Real camp kitchens are naught but well arranged fireplaces with rustic cranes and pot-hooks as already described, but in deforested countries, or on the plains and prairies, pit-fires are much in vogue. The pit itself shelters the fire on the windswept plain, which is doubly necessary because of the unprotected nature of such camping places, and because of the kind of fuel used. Buffalo-chips were formerly used on the Western plains, but they are now superseded by cattle chips. The buffalo-chip fire was the cooking fire of the Buckskin-clad long-haired plainsmen and the equally picturesque cowboy; but the buffalo herds have long since hit the trail over the Great Divide where all tracks point one way, the sound of the thunder of their feet has died away forever, as has also the whoop of the painted Indians. The romantic and picturesque plainsmen and the wild and rollicking cowboys have followed the herds of buffalo and the long lines of prairie schooners are a thing of the past, but the pit-fires of the hunters are still in use.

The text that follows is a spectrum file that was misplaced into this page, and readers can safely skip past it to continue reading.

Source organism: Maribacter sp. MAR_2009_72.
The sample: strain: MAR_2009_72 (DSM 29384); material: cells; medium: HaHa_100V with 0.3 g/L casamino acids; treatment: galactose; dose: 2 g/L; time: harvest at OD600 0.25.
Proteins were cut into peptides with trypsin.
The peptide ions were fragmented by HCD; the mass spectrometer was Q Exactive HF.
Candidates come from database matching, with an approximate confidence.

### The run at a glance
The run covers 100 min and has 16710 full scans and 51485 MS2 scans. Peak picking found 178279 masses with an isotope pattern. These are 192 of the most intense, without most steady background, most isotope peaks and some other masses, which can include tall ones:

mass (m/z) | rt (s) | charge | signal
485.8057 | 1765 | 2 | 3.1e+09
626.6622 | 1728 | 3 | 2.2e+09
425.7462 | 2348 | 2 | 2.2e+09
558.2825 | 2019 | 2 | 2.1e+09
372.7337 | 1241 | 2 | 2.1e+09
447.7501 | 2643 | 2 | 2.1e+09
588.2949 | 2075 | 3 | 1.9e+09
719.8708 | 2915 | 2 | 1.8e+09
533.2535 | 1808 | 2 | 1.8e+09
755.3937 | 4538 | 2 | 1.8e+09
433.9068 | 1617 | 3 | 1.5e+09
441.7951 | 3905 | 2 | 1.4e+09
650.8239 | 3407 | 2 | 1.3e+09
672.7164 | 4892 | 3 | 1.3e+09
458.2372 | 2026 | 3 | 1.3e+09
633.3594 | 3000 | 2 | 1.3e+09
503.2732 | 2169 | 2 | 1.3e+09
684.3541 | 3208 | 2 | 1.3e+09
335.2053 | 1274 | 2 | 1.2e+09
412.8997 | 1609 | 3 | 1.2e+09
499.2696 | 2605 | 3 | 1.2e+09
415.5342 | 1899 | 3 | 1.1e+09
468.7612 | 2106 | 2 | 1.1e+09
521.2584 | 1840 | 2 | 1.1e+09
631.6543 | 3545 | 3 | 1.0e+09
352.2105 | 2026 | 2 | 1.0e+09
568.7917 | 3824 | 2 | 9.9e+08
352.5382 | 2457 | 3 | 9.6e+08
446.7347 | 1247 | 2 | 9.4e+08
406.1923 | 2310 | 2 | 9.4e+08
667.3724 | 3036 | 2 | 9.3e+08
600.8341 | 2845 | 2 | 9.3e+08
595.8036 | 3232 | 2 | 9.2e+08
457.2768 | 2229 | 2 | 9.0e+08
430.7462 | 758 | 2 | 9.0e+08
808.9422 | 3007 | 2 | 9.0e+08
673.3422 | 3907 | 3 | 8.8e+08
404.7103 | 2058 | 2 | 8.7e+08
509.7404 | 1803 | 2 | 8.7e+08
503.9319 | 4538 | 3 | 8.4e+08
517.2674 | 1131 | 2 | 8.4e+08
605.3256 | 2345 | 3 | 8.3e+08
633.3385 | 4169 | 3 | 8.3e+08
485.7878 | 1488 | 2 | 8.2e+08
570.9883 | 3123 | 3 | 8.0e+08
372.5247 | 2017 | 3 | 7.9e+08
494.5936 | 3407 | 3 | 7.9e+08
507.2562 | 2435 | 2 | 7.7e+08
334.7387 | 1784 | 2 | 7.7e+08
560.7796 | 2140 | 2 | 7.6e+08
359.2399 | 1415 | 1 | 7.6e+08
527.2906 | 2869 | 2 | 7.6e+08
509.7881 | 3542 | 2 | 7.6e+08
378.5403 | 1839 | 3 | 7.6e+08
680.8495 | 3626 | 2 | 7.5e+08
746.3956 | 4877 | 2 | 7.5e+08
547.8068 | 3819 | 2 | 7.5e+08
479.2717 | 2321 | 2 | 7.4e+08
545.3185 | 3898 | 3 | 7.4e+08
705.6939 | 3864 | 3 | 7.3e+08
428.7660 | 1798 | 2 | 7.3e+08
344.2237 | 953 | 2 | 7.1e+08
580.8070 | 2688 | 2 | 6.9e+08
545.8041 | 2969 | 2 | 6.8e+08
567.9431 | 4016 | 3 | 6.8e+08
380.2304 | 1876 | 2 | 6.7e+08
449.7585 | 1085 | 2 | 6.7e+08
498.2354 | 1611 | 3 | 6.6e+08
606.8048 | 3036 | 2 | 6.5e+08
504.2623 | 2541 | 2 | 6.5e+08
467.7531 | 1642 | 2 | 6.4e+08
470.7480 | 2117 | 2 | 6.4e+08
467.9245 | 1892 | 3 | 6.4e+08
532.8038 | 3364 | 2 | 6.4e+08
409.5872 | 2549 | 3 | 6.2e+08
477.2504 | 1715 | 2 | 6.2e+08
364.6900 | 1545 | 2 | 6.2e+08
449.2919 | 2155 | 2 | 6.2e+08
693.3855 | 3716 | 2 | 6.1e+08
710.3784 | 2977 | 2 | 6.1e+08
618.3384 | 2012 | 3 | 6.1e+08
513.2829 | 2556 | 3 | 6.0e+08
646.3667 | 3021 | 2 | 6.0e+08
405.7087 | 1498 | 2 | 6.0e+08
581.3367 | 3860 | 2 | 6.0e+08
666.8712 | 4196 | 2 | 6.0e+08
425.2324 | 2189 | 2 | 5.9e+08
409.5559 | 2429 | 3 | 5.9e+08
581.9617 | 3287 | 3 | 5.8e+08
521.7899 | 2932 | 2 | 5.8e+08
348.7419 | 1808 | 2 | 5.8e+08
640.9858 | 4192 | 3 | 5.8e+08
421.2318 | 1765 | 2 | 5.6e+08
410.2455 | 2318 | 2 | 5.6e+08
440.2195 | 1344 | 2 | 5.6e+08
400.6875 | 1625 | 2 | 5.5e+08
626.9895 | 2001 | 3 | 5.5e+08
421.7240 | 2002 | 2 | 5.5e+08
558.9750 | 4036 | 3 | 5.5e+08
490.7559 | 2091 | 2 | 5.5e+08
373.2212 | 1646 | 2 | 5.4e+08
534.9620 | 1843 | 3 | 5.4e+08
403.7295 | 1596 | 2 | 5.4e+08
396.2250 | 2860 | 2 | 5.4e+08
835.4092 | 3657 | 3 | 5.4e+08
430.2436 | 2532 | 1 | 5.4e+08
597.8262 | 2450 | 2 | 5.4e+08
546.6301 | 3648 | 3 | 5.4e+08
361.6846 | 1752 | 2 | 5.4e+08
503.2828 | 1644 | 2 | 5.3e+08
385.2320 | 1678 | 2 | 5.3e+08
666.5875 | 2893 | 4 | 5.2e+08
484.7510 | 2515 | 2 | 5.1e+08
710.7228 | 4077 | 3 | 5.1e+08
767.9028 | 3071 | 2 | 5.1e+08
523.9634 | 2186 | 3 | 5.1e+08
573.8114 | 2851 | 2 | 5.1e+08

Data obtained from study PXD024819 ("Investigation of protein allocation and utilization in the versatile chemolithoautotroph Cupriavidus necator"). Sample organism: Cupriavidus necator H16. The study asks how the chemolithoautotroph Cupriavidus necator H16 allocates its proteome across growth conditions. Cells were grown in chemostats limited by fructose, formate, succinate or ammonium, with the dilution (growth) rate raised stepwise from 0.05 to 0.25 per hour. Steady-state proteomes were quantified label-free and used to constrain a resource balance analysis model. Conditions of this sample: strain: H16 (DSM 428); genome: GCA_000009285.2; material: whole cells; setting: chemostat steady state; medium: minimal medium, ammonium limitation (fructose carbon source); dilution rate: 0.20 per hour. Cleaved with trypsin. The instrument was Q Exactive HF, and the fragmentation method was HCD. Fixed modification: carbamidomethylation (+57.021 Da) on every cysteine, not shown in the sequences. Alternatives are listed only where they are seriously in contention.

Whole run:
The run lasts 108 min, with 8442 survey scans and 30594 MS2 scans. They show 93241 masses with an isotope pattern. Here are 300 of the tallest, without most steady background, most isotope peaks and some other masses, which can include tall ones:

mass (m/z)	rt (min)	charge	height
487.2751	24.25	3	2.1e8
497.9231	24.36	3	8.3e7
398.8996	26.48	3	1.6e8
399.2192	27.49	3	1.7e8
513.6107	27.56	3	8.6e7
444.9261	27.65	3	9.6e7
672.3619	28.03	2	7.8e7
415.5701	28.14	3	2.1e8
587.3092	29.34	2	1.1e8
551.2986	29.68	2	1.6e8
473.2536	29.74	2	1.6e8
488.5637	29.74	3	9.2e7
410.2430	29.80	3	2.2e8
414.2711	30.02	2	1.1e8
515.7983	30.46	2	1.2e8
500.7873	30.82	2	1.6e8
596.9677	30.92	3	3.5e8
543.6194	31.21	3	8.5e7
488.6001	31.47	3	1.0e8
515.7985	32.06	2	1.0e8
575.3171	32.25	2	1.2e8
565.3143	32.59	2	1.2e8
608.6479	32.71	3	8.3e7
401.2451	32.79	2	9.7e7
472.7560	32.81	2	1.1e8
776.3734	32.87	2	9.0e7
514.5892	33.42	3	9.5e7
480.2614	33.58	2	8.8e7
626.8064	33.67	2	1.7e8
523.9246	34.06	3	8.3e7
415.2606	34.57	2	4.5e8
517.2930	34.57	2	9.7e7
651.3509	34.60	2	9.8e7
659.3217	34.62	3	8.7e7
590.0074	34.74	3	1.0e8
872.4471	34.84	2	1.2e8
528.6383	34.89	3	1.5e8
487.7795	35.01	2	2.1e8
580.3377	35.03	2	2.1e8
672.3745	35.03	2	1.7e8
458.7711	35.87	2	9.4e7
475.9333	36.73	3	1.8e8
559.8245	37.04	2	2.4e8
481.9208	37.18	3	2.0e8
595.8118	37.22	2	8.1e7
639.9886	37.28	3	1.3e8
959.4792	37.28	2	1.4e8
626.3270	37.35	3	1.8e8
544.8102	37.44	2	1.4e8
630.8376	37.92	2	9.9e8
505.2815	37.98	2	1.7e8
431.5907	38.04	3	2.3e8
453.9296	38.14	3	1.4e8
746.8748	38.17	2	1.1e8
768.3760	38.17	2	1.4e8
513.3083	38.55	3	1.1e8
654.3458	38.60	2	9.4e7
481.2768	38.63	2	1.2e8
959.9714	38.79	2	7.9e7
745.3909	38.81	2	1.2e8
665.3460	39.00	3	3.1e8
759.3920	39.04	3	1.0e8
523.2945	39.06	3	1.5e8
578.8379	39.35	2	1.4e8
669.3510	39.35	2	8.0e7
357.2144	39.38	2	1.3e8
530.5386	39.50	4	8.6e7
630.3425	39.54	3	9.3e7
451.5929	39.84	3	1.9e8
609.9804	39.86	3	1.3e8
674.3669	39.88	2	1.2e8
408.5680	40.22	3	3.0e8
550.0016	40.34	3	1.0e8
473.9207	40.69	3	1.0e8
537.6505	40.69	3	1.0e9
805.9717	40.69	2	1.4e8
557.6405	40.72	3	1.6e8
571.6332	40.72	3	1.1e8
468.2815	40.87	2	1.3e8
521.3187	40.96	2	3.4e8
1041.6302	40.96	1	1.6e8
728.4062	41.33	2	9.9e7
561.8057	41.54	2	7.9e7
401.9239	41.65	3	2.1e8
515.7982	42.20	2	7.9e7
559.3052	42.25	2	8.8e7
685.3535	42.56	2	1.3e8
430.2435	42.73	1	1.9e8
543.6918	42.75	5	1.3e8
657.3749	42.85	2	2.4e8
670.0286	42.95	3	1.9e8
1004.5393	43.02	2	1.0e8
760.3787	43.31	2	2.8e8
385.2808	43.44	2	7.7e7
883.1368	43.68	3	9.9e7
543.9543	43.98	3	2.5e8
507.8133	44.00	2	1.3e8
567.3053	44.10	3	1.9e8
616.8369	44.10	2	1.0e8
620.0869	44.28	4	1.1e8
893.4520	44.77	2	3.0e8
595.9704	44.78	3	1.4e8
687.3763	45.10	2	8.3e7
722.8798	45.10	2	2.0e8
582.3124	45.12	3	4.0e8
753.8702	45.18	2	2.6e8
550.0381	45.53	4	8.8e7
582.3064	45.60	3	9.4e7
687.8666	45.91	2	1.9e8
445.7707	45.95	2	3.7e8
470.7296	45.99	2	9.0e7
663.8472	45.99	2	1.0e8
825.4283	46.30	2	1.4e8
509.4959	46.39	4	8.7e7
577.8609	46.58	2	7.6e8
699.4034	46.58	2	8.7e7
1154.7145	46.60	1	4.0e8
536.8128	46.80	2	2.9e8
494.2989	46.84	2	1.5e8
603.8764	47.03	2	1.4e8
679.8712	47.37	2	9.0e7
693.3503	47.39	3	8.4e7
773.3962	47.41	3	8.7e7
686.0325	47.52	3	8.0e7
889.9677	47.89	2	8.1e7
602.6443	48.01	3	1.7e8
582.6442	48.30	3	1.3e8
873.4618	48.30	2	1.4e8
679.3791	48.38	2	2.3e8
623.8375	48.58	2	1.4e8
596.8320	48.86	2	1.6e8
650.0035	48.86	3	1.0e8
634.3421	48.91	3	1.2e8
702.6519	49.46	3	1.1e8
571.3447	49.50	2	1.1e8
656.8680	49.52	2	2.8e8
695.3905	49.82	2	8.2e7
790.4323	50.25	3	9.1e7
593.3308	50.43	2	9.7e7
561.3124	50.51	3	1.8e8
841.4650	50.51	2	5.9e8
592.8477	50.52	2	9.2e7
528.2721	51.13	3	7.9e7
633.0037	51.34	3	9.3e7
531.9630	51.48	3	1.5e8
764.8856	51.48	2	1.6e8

The Most Simple Pit-Fire

Is a shallow trench dug in the ground, on each side of which two logs are placed; in the pit between the logs a fire is built (Fig. 105), but probably the most celebrated pit-fire is the fireless cooker of the camp, known and loved by all under the name of

The Bean Hole

Fig. 106 shows a half section of a bean hole lined with stones. The bean hole may, however, be lined with clay or 6 81 simply the damp earth left in its natural state. This pit-fire place is used differently from the preceding one, for in the bean hole the fire is built and burns until the sides are heated good and hot, then the fire is removed and the bean pot put in place, after which the whole thing is covered up with ashes and earth and allowed to cook at its leisure.

The Chinook Fire Pit

The Cowboy Pit-Fire

The cowboy pit-fire is simply a trench dug in the earth (Fig. 107), with a basin-shaped hole at the beginning. When obtainable, sticks are laid across the trench and sods laid upon the top of the sticks. Fig. 107 shows a section of view of the pit-fire and trench chimney, and Fig. 108 shows the top view of the same.

In removing the sod one should be careful not to break them, then even though there be no sticks one may be able to cover the draught chimney with the sods themselves by allowing them to bridge the trench. At the end of the trench the sods are built up, making a short smokestack.